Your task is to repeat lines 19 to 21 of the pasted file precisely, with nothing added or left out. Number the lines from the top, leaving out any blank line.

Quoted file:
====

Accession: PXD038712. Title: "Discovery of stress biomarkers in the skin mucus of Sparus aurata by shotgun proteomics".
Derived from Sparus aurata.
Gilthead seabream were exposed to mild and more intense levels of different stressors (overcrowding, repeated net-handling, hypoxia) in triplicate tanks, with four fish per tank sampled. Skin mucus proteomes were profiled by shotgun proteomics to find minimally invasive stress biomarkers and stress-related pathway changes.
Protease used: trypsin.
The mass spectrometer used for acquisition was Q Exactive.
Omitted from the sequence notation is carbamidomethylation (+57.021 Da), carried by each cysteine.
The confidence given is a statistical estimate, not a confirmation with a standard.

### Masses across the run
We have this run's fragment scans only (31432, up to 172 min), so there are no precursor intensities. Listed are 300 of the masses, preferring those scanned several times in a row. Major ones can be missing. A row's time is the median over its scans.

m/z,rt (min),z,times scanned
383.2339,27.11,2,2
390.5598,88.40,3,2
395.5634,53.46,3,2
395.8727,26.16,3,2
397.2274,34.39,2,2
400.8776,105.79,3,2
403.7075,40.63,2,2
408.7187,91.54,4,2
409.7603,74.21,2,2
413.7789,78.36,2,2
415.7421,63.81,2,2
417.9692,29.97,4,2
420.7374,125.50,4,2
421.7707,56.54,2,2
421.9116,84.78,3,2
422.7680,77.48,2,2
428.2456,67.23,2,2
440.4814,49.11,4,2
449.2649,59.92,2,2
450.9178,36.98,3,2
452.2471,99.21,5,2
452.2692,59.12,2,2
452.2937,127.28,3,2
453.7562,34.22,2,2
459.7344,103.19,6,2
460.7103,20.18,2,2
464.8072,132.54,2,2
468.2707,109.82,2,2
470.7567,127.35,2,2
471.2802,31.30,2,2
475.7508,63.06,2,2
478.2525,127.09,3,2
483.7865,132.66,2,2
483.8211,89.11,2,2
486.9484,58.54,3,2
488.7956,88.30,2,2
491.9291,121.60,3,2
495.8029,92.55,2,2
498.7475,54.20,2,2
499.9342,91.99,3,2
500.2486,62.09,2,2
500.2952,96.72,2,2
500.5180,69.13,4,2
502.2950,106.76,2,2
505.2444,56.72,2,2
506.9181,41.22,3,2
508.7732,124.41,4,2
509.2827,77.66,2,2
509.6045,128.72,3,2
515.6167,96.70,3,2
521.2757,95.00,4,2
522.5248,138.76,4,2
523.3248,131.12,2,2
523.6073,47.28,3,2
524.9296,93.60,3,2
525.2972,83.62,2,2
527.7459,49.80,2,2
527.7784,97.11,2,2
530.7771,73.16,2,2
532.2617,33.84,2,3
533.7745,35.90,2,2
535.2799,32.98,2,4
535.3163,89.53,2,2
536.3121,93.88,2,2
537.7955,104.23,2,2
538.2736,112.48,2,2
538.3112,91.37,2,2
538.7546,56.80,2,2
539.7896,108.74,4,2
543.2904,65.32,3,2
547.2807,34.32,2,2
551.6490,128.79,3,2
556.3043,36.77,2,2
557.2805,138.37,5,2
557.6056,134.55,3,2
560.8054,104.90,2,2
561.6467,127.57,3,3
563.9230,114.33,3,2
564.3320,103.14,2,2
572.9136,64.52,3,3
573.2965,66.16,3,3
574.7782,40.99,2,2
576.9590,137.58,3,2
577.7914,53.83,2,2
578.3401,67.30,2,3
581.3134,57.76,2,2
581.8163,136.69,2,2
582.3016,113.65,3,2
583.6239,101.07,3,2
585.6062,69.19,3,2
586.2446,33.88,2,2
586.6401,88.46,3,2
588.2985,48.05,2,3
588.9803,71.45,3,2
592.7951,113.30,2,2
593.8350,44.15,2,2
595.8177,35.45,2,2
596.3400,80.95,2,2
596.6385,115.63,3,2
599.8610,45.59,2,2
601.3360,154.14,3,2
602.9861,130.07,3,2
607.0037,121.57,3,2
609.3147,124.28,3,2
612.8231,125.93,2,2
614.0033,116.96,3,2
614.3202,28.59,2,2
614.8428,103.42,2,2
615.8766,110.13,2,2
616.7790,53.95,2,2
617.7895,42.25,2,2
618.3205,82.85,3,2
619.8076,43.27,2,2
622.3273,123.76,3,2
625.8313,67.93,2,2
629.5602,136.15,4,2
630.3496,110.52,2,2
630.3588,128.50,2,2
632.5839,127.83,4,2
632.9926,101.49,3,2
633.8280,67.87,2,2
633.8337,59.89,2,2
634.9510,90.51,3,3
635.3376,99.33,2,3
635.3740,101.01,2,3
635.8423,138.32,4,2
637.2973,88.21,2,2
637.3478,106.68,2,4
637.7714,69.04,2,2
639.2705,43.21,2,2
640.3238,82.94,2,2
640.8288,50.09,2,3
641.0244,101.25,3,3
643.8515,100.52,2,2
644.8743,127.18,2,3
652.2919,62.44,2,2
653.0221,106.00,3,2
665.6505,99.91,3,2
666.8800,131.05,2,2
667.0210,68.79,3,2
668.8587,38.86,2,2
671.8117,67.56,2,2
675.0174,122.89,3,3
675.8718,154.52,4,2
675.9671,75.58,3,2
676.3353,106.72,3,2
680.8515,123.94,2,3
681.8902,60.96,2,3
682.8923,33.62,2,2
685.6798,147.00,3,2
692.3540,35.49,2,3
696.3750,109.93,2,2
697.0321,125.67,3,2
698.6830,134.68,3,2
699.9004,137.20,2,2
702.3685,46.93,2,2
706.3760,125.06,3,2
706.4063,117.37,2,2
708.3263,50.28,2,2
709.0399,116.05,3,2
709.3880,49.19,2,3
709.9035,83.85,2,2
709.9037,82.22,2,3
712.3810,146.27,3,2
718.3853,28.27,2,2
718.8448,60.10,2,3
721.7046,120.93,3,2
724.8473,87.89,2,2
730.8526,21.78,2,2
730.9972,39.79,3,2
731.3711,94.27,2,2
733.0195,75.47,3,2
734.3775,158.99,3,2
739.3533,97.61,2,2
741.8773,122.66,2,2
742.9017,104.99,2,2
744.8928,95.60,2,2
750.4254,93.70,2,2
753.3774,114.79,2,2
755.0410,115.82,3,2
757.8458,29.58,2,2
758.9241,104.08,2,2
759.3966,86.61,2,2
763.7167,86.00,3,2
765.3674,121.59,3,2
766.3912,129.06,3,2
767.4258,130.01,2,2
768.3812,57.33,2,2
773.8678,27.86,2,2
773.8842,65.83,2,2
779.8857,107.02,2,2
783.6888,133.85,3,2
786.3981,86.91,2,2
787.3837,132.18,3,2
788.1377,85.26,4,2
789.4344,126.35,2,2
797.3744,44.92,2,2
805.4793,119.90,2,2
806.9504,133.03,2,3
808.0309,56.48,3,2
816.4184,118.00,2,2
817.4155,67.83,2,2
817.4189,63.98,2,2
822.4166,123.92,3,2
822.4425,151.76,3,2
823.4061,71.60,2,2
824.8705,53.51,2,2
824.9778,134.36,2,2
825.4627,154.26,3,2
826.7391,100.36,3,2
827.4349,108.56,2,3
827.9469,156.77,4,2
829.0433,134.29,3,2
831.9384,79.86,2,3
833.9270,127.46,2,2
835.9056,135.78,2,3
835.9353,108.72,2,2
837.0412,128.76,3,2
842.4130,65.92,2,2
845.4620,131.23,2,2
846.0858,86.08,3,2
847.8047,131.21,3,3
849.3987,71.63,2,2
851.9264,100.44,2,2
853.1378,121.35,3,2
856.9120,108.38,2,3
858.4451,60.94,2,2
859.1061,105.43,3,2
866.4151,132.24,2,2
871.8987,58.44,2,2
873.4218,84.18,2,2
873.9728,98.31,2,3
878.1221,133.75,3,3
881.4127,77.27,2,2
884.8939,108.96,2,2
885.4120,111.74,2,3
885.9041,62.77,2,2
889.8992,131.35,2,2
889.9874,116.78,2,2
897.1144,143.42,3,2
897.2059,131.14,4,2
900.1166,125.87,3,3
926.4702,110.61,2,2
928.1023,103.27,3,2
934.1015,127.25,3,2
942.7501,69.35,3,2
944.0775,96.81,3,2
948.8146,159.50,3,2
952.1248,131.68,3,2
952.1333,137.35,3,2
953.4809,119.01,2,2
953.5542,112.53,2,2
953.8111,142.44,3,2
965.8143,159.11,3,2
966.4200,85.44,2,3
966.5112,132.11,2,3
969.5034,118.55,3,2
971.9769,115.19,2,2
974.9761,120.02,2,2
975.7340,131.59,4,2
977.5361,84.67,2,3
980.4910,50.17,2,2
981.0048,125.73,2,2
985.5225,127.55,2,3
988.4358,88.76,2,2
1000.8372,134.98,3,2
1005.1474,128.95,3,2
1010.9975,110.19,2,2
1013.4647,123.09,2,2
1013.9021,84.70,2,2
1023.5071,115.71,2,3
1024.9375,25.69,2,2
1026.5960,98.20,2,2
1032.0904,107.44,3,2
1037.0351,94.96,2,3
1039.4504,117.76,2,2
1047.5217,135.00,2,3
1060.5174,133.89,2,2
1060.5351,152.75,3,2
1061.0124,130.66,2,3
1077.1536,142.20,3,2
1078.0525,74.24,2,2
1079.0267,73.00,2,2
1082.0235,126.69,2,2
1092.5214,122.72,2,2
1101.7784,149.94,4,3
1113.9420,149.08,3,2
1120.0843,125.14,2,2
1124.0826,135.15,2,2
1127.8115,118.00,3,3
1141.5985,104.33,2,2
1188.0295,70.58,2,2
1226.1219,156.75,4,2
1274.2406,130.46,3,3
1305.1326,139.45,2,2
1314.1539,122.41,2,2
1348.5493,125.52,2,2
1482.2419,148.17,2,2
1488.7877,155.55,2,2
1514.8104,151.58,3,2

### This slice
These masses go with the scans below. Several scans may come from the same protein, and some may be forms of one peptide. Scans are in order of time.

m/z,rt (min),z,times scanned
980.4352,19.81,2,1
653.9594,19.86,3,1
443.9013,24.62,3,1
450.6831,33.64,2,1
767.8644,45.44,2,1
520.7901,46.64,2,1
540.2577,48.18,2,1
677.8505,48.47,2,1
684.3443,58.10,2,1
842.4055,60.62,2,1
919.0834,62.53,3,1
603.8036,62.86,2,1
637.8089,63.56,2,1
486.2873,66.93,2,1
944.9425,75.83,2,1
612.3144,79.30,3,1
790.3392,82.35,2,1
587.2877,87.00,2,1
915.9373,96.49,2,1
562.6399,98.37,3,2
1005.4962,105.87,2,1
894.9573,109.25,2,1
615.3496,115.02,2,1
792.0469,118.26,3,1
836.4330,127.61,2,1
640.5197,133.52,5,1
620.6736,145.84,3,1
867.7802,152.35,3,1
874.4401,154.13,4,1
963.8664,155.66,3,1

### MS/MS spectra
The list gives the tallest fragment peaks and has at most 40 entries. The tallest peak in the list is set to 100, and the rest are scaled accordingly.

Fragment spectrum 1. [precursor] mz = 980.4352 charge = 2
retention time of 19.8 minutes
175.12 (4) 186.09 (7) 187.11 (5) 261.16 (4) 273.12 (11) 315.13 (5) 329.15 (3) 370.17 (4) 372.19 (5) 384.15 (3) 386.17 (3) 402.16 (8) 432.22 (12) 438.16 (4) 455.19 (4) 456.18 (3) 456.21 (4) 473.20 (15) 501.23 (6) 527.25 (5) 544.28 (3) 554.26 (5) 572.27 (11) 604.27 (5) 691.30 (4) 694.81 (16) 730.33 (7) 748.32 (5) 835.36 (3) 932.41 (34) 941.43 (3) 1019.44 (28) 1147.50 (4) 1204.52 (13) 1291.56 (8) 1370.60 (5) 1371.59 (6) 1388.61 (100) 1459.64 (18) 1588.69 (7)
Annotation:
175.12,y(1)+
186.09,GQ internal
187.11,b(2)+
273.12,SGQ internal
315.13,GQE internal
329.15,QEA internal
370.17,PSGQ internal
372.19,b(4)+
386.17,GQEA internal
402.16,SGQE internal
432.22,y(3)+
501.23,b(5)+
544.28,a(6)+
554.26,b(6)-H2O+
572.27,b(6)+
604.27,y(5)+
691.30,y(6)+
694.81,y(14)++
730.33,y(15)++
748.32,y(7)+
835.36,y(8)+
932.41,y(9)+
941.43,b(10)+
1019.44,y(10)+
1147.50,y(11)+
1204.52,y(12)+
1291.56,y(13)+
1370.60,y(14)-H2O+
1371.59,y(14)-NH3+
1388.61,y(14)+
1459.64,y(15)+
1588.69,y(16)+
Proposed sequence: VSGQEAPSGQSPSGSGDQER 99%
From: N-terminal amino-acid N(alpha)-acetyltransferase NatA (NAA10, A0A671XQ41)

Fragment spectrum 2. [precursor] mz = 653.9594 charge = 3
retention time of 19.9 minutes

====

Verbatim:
409.7603,74.21,2,2
413.7789,78.36,2,2
415.7421,63.81,2,2